Following his amazing public debut, he was commissioned by his superiors to go about and preach the Gospel throughout northern Italy. St. Francis himself was so pleased with the gift of Anthony’s preaching that he entrusted him with the formation of all Franciscan Brothers who would come to pursue studies in preparation for the priesthood. St. Anthony was a teacher, but above all he was a gifted preacher.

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One of the miracles attributed to St. Anthony involved a starving donkey. After hearing St. Anthony speak, the donkey turned aside from his food and knelt down before the Holy Eucharist.

In Proverbs 18:16, we read, “A man’s gift makes room for him and brings him before great men.”  Anthony’s gift eventually brought him to Rome. In 1228, he served as envoy from the general chapter to Pope Gregory IX. At the Papal court, his preaching was hailed as a “jewel case of the Bible,” and he was commissioned to produce his collection of sermons, Sermons for Feast Days (Sermones in Festivitates). Gregory IX himself described St. Anthony as the “Ark of the Testament” (Doctor Arca testamenti).2 He was also referred to as “Hammer of the Heretics,” a title that brings a smile to my face.

The pages of history reveal that the last Lent he preached was in the year 1231. It’s reported that the crowds of people who came to hear him from all regions frequently numbered around the 30,000 and more mark. Shortly thereafter, Anthony became ill with dropsy and died at the age of 35. It’s so hard to imagine that someone with a gift like he had – the ability to penetrate hearts with words, to hold them captive, and to set them on fire with a thirst for God’s love – should die so young.

St. Anthony was so well known and respected by his contemporaries for his preaching and knowledge of Scripture that he was canonized within a year of his death, the second fastest canonized saint (after St. Peter of Verona). He was later proclaimed a Doctor of the Church by Pope Pius XII on January 16, 1946.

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Incorrupt Tongue of St. Anthony

Because the Infant Jesus once miraculously appeared to St. Anthony, he is typically depicted with a book and the Infant Child Jesus in his arms.3 He is often invoked for the finding of lost articles, but his greatest contribution to the world was his words. For upon exhumation of his remains (which were found corrupt) some thirty plus years after his death, his tongue was totally incorrupt! It was still moist and glistening, preserved by the teachings that had been formed upon it.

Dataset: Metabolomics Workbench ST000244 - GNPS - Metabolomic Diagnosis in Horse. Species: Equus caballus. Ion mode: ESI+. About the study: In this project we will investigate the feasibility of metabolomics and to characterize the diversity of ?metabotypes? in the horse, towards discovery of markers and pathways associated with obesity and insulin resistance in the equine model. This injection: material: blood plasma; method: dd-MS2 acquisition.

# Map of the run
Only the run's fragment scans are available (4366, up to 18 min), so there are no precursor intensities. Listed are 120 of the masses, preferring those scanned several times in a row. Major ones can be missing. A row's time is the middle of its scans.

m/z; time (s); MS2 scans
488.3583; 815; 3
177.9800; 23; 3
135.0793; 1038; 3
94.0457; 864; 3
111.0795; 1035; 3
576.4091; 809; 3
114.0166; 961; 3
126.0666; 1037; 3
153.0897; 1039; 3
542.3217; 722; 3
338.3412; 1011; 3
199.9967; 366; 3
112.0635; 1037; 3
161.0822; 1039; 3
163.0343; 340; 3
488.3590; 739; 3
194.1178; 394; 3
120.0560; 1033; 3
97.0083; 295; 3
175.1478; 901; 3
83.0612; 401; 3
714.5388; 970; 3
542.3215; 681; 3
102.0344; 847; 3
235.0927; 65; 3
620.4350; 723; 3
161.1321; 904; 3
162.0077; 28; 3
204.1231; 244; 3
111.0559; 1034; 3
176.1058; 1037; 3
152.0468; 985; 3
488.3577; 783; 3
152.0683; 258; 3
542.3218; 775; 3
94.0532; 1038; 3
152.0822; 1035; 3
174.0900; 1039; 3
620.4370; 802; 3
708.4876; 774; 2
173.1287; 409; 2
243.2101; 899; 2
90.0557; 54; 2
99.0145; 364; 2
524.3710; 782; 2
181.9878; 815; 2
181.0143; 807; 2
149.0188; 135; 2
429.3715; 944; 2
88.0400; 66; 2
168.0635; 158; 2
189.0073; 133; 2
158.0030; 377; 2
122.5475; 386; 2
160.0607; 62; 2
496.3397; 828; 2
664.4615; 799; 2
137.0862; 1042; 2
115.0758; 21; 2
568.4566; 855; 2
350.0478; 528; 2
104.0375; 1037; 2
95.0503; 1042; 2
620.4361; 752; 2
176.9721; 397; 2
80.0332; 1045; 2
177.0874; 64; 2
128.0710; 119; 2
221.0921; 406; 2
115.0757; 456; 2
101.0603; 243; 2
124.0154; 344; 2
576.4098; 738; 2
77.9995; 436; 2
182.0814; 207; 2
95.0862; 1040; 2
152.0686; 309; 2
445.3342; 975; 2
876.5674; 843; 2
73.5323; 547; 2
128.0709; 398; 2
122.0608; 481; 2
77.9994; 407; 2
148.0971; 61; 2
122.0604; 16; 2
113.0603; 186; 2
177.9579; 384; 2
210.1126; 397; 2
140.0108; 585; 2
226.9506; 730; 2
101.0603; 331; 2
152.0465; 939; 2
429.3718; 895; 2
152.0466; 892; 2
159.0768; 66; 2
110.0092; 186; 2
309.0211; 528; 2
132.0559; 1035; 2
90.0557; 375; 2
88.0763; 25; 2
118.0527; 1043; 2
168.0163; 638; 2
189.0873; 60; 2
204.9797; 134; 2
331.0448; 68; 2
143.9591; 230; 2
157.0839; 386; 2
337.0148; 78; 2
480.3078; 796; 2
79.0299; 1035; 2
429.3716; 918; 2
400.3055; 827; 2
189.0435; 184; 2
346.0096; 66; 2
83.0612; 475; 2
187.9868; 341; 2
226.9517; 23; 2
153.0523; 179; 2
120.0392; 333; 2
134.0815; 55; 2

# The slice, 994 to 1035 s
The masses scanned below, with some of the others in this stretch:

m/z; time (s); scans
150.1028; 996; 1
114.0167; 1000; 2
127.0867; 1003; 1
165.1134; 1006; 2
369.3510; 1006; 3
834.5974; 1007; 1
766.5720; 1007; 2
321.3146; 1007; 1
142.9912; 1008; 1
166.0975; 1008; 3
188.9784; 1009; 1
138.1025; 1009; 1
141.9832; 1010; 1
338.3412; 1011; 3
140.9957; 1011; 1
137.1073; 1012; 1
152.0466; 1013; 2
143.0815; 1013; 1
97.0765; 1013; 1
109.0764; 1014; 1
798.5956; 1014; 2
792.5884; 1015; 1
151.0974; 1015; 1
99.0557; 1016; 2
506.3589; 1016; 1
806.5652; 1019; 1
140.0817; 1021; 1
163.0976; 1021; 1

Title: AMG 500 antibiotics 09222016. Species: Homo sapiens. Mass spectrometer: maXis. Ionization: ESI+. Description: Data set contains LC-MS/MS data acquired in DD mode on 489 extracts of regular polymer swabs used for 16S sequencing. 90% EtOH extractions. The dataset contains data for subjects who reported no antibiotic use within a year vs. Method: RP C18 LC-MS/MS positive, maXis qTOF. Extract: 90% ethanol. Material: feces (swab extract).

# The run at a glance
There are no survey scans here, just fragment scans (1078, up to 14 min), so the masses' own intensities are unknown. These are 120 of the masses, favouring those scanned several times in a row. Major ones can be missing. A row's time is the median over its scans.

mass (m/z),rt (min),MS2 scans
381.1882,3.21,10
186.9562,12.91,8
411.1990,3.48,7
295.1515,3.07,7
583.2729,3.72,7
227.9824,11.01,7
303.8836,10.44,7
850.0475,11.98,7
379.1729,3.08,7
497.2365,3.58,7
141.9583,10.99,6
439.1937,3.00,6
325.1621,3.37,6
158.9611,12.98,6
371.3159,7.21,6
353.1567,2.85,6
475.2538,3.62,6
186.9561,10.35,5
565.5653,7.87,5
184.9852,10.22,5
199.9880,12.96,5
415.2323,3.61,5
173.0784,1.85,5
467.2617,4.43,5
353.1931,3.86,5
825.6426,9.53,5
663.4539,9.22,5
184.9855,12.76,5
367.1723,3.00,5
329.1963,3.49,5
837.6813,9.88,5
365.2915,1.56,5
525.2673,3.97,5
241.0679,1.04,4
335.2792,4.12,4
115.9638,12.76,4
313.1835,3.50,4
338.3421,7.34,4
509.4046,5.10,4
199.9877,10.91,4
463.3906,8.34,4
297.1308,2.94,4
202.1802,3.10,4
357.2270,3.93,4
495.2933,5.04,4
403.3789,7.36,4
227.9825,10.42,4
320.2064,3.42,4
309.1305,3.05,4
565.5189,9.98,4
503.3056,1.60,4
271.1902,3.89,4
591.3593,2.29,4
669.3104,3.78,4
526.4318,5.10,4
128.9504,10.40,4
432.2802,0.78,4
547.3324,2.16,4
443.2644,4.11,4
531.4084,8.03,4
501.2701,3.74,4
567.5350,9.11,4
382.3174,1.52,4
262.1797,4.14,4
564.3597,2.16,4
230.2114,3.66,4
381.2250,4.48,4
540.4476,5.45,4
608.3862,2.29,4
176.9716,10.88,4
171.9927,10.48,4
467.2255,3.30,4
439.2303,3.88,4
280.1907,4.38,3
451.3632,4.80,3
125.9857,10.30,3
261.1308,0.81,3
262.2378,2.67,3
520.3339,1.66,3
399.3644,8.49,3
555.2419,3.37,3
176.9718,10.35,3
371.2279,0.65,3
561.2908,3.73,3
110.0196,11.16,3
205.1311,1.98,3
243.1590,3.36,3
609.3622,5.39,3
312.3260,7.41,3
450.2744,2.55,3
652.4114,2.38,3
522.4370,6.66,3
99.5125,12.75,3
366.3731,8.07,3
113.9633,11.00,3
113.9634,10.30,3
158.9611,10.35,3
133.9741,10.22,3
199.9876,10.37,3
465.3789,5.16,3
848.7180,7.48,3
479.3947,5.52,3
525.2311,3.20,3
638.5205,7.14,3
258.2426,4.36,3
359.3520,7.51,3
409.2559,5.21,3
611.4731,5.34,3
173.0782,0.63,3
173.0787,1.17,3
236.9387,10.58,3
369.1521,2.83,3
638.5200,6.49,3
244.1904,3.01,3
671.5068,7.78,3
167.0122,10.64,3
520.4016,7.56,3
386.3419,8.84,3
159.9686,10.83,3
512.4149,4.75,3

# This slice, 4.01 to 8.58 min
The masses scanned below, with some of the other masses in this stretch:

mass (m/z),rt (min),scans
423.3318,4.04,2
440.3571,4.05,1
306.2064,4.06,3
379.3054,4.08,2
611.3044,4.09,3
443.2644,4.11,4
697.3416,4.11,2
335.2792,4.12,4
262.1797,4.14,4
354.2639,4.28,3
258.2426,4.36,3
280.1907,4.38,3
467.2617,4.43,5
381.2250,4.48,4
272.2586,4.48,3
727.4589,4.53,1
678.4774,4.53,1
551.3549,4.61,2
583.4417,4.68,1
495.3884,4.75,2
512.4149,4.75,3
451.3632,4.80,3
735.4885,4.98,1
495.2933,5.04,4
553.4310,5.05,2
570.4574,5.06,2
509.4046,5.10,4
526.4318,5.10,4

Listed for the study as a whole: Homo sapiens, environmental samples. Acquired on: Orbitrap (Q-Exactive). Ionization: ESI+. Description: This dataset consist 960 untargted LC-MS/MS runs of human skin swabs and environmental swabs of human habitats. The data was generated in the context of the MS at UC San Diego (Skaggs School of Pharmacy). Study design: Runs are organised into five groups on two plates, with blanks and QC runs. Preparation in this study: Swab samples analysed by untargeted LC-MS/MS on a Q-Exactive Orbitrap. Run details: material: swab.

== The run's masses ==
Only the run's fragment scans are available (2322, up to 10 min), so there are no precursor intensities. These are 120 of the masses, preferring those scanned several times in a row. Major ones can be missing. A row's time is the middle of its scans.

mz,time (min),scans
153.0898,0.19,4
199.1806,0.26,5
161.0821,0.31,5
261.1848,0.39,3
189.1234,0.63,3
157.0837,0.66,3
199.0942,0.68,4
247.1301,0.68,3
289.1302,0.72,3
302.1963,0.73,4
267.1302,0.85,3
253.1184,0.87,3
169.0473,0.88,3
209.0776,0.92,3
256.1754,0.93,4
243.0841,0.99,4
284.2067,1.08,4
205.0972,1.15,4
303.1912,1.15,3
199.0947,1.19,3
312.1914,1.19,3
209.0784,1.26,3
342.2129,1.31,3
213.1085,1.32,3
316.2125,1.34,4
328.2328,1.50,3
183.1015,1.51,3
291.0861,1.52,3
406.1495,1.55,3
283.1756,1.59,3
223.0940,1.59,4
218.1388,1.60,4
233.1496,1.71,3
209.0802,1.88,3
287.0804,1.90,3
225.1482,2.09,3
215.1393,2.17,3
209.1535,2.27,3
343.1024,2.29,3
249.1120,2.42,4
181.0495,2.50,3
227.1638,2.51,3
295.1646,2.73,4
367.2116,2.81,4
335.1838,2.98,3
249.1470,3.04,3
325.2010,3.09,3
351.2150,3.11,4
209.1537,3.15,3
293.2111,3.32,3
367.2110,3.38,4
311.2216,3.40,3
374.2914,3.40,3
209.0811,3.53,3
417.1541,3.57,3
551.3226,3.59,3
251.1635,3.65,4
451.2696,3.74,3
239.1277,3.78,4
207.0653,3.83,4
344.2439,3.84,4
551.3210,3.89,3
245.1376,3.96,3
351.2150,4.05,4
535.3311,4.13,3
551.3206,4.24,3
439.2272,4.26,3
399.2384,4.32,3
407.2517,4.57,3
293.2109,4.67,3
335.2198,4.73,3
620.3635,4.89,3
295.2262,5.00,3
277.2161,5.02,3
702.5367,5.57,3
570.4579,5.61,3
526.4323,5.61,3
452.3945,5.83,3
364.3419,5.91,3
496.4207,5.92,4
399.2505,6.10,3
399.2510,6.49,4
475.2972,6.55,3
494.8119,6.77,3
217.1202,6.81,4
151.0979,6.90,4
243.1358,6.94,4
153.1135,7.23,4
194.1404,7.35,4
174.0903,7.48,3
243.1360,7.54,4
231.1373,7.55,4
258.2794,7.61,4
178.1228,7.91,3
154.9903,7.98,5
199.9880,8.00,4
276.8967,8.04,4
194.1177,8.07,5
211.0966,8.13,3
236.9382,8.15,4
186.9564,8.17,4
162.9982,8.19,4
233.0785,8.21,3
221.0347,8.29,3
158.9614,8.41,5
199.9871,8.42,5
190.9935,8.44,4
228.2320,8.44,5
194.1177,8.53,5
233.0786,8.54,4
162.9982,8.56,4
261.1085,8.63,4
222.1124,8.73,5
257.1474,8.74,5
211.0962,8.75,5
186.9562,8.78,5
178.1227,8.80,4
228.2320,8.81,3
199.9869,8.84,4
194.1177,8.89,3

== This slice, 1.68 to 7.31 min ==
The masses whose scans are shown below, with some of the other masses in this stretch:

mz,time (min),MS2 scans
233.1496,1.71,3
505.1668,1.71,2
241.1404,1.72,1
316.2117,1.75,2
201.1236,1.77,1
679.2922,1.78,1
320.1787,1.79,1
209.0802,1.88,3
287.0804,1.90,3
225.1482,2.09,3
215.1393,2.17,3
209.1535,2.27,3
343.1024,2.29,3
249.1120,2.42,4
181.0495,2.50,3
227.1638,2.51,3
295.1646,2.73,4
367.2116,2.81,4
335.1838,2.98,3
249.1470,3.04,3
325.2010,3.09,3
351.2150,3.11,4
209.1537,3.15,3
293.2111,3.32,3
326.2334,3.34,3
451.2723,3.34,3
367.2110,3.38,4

You will find St. Anthony buried in a large basilica in Padua. The basilica itself was built in his honour. There, his tongue is displayed in a large reliquary – reminding the world of his gift of eloquence and powerful preaching.

As I mentioned earlier, everyone loves to invoke his aid in order to find lost articles. Losing things is one thing, but nowadays it’s not for lost things that we need to invoke this famous preacher – it’s for lost hearts, lost minds, lost souls who have grown cold, dark, and embittered towards the love of God. What will it profit someone if he should find the whole world and everything he has ever lost – but in the end lose his or her soul?

St. Anthony, pray for us.

– Fr. Jerome Lavigne

References:

1. Cf. Norman Perry, O.F.M., “Devotion to St. Anthony of Padua,” American Catholic.org; available from http://www.americancatholic.org/Features/Anthony/0-86716-202-3_np.asp; Internet; accessed 30 May 2014.

2. Pope Benedict XVI (10 February 2010). “General Audience,” available from http://www.vatican.va/holy_father/benedict_xvi/audiences/2010/documents/hf_ben-xvi_aud_20100210_en.html; Internet; accessed 13 June 2013.

3. “The book is a symbol of Anthony’s science, of his doctrine, his preaching and of his teaching, always inspired by the Bible. A single book represents the Holy Word of God. If the book in held by any of the four evangelists, it symbolizes the books he wrote. If the book is in the hands of an apostle, it can represent his learning and/or being a teacher of the Christian faith. If both evangelists and apostles/disciples are shown, the evangelists will carry books and the disciples will carry scrolls. Books in the hands of saints show they were well educated in the scriptures.” The lily, another symbol that is often included in images of St. Anthony, represents St. Anthony’s purity. Quoted from “Symbols of Saint Anthony,” Saint Anthony of Padua; available from http://www.st-anthony-medal.com/symbols-of-saint-anthony.htm; Internet; accessed 31 May 2014.